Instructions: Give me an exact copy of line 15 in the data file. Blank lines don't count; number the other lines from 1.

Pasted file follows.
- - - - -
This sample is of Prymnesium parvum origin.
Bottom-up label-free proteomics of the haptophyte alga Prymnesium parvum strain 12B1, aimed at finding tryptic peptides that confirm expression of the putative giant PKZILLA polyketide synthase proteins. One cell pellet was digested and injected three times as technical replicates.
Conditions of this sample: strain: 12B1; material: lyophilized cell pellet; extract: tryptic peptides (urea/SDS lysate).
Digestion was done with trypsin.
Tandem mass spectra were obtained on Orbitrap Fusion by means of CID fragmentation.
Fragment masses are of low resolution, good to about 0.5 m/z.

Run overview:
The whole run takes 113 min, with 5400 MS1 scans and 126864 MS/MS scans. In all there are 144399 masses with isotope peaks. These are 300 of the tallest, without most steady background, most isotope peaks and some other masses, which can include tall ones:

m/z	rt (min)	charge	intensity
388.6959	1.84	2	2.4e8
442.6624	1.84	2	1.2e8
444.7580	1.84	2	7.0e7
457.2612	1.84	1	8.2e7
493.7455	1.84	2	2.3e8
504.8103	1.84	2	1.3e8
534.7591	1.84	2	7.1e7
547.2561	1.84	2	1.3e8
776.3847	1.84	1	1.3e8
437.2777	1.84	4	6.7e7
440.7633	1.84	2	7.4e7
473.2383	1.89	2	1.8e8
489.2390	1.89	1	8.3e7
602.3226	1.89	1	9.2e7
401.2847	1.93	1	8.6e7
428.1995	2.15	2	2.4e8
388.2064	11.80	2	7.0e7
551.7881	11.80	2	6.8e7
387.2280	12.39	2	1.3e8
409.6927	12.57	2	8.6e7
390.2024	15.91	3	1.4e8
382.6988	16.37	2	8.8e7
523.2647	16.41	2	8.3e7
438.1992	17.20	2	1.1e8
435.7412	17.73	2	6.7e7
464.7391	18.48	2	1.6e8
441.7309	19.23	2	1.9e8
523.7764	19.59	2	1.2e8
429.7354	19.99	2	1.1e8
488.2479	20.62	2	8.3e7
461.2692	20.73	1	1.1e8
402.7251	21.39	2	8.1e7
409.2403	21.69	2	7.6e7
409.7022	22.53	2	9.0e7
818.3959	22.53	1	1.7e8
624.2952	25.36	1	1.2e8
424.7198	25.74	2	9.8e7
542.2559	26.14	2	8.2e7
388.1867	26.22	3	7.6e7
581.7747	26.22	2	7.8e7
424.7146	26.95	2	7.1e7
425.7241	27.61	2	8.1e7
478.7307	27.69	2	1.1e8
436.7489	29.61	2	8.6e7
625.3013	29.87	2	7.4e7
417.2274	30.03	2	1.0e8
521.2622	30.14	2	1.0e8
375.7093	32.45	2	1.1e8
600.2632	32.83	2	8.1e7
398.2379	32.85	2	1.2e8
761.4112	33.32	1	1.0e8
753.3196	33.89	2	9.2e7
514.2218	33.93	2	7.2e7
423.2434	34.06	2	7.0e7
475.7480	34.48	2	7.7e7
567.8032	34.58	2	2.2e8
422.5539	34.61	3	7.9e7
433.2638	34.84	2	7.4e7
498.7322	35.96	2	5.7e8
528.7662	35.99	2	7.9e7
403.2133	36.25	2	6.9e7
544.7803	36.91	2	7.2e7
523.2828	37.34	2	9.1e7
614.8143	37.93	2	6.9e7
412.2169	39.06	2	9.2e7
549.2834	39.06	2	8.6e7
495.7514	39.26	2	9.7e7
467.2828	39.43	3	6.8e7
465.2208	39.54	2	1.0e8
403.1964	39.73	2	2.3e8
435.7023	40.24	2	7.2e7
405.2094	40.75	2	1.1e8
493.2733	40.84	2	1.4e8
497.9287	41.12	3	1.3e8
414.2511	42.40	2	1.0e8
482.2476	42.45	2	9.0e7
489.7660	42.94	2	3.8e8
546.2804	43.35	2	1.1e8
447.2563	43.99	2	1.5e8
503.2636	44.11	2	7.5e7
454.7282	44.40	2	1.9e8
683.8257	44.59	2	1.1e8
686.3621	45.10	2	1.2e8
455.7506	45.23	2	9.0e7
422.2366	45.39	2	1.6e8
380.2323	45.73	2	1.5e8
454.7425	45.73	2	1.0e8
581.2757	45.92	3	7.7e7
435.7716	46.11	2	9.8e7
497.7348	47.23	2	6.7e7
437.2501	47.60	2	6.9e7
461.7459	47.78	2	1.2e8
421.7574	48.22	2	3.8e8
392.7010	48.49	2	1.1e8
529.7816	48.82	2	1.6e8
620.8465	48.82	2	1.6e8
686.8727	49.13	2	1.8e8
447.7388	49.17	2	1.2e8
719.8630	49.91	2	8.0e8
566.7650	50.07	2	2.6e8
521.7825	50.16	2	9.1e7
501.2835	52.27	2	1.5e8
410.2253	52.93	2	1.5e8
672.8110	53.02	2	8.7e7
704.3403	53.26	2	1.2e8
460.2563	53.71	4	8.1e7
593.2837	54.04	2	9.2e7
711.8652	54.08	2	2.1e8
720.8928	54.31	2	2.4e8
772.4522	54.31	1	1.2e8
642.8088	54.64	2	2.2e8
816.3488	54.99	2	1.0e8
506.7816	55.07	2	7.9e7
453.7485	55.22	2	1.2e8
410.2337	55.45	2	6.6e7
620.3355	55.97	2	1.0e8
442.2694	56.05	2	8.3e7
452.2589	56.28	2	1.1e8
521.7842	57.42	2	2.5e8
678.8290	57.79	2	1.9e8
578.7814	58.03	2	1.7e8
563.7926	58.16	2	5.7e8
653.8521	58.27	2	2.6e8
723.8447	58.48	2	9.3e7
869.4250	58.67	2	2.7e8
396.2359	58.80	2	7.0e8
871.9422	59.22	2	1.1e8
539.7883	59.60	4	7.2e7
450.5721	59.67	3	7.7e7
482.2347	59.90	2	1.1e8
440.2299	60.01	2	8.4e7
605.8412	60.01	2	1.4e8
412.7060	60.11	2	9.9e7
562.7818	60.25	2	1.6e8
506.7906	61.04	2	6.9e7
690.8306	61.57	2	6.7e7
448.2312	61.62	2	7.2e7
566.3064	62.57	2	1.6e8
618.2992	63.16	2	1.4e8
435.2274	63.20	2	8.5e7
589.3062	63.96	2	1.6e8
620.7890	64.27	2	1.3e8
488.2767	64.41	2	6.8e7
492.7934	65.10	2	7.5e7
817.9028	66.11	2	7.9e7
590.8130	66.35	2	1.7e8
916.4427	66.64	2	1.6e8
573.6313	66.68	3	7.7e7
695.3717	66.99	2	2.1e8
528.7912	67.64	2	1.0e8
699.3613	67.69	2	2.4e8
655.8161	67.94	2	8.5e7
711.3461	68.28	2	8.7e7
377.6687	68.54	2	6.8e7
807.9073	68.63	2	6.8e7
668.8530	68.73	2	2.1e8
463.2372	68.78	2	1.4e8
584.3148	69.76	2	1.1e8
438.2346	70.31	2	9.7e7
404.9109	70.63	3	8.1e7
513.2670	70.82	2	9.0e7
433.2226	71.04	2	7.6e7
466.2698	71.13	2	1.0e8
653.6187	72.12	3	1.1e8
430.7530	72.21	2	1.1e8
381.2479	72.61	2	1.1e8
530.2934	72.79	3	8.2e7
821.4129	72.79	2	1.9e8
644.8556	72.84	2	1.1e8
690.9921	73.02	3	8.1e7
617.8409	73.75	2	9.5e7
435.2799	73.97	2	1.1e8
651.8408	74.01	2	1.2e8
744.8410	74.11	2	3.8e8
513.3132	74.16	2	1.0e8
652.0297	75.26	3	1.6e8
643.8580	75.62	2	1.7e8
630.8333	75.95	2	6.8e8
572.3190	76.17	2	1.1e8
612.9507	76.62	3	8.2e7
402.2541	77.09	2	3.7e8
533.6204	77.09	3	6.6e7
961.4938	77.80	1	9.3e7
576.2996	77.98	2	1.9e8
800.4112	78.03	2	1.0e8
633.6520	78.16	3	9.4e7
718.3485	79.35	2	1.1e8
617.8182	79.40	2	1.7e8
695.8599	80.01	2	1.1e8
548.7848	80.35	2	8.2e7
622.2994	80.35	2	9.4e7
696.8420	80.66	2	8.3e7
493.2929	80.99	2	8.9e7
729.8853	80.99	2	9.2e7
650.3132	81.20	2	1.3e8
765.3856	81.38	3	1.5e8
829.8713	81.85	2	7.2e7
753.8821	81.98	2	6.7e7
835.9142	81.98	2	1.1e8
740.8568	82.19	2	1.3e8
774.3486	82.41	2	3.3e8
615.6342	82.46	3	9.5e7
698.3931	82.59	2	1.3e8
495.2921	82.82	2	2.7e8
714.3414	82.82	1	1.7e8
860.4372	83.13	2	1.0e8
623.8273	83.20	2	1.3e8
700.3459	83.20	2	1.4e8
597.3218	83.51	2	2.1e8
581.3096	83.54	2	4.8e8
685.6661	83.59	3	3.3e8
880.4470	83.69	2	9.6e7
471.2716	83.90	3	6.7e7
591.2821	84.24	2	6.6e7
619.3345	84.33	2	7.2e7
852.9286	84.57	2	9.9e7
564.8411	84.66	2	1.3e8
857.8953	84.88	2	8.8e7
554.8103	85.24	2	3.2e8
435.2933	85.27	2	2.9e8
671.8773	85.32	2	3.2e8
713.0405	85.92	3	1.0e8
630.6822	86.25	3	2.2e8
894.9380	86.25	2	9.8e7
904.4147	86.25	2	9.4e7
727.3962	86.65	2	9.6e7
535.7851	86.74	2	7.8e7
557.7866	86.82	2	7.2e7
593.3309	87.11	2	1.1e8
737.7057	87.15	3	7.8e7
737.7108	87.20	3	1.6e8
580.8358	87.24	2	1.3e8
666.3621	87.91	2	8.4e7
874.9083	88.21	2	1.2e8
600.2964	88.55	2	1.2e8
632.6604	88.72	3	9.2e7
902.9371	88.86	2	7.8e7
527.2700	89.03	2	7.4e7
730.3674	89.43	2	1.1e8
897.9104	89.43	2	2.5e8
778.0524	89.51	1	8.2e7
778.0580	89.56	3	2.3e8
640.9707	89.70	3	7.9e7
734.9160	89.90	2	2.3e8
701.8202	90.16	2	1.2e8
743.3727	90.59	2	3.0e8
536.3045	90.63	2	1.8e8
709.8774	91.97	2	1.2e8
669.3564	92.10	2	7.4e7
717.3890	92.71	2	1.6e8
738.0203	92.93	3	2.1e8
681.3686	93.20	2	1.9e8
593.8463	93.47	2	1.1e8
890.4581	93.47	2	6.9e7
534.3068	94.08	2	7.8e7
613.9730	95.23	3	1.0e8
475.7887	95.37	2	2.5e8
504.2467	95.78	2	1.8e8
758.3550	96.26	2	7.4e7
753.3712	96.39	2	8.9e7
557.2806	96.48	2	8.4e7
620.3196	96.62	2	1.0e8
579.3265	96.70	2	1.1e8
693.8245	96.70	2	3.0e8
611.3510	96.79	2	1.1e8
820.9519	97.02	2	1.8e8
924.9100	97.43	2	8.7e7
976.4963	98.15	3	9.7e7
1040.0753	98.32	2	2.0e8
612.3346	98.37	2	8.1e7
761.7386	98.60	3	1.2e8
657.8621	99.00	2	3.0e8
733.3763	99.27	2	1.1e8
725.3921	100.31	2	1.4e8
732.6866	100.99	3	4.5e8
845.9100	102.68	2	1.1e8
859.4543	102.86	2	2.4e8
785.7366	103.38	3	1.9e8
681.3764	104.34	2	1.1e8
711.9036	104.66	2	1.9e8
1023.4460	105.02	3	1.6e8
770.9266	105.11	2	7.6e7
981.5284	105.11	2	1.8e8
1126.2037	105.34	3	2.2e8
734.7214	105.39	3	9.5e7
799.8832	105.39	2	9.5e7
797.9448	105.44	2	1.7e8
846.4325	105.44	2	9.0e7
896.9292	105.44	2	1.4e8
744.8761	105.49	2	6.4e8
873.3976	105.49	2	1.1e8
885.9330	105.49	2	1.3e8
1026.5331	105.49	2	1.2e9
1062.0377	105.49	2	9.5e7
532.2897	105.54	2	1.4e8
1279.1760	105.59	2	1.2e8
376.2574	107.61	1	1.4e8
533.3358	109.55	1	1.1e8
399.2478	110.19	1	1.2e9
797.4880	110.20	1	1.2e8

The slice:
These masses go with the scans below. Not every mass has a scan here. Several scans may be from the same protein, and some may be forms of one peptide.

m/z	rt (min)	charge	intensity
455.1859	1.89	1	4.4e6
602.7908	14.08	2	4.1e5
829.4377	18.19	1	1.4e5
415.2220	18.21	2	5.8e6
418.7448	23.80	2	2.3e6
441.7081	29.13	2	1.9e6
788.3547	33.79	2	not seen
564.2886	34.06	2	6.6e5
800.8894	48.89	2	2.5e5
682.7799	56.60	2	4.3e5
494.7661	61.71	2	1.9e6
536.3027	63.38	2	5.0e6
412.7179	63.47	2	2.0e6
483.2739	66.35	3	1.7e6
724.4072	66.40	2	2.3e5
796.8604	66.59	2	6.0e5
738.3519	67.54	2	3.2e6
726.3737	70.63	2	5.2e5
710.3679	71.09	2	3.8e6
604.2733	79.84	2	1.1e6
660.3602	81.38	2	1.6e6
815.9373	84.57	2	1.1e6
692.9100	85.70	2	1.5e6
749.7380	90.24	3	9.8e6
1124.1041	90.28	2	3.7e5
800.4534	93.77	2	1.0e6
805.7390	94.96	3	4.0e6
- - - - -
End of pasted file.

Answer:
504.8103	1.84	2	1.3e8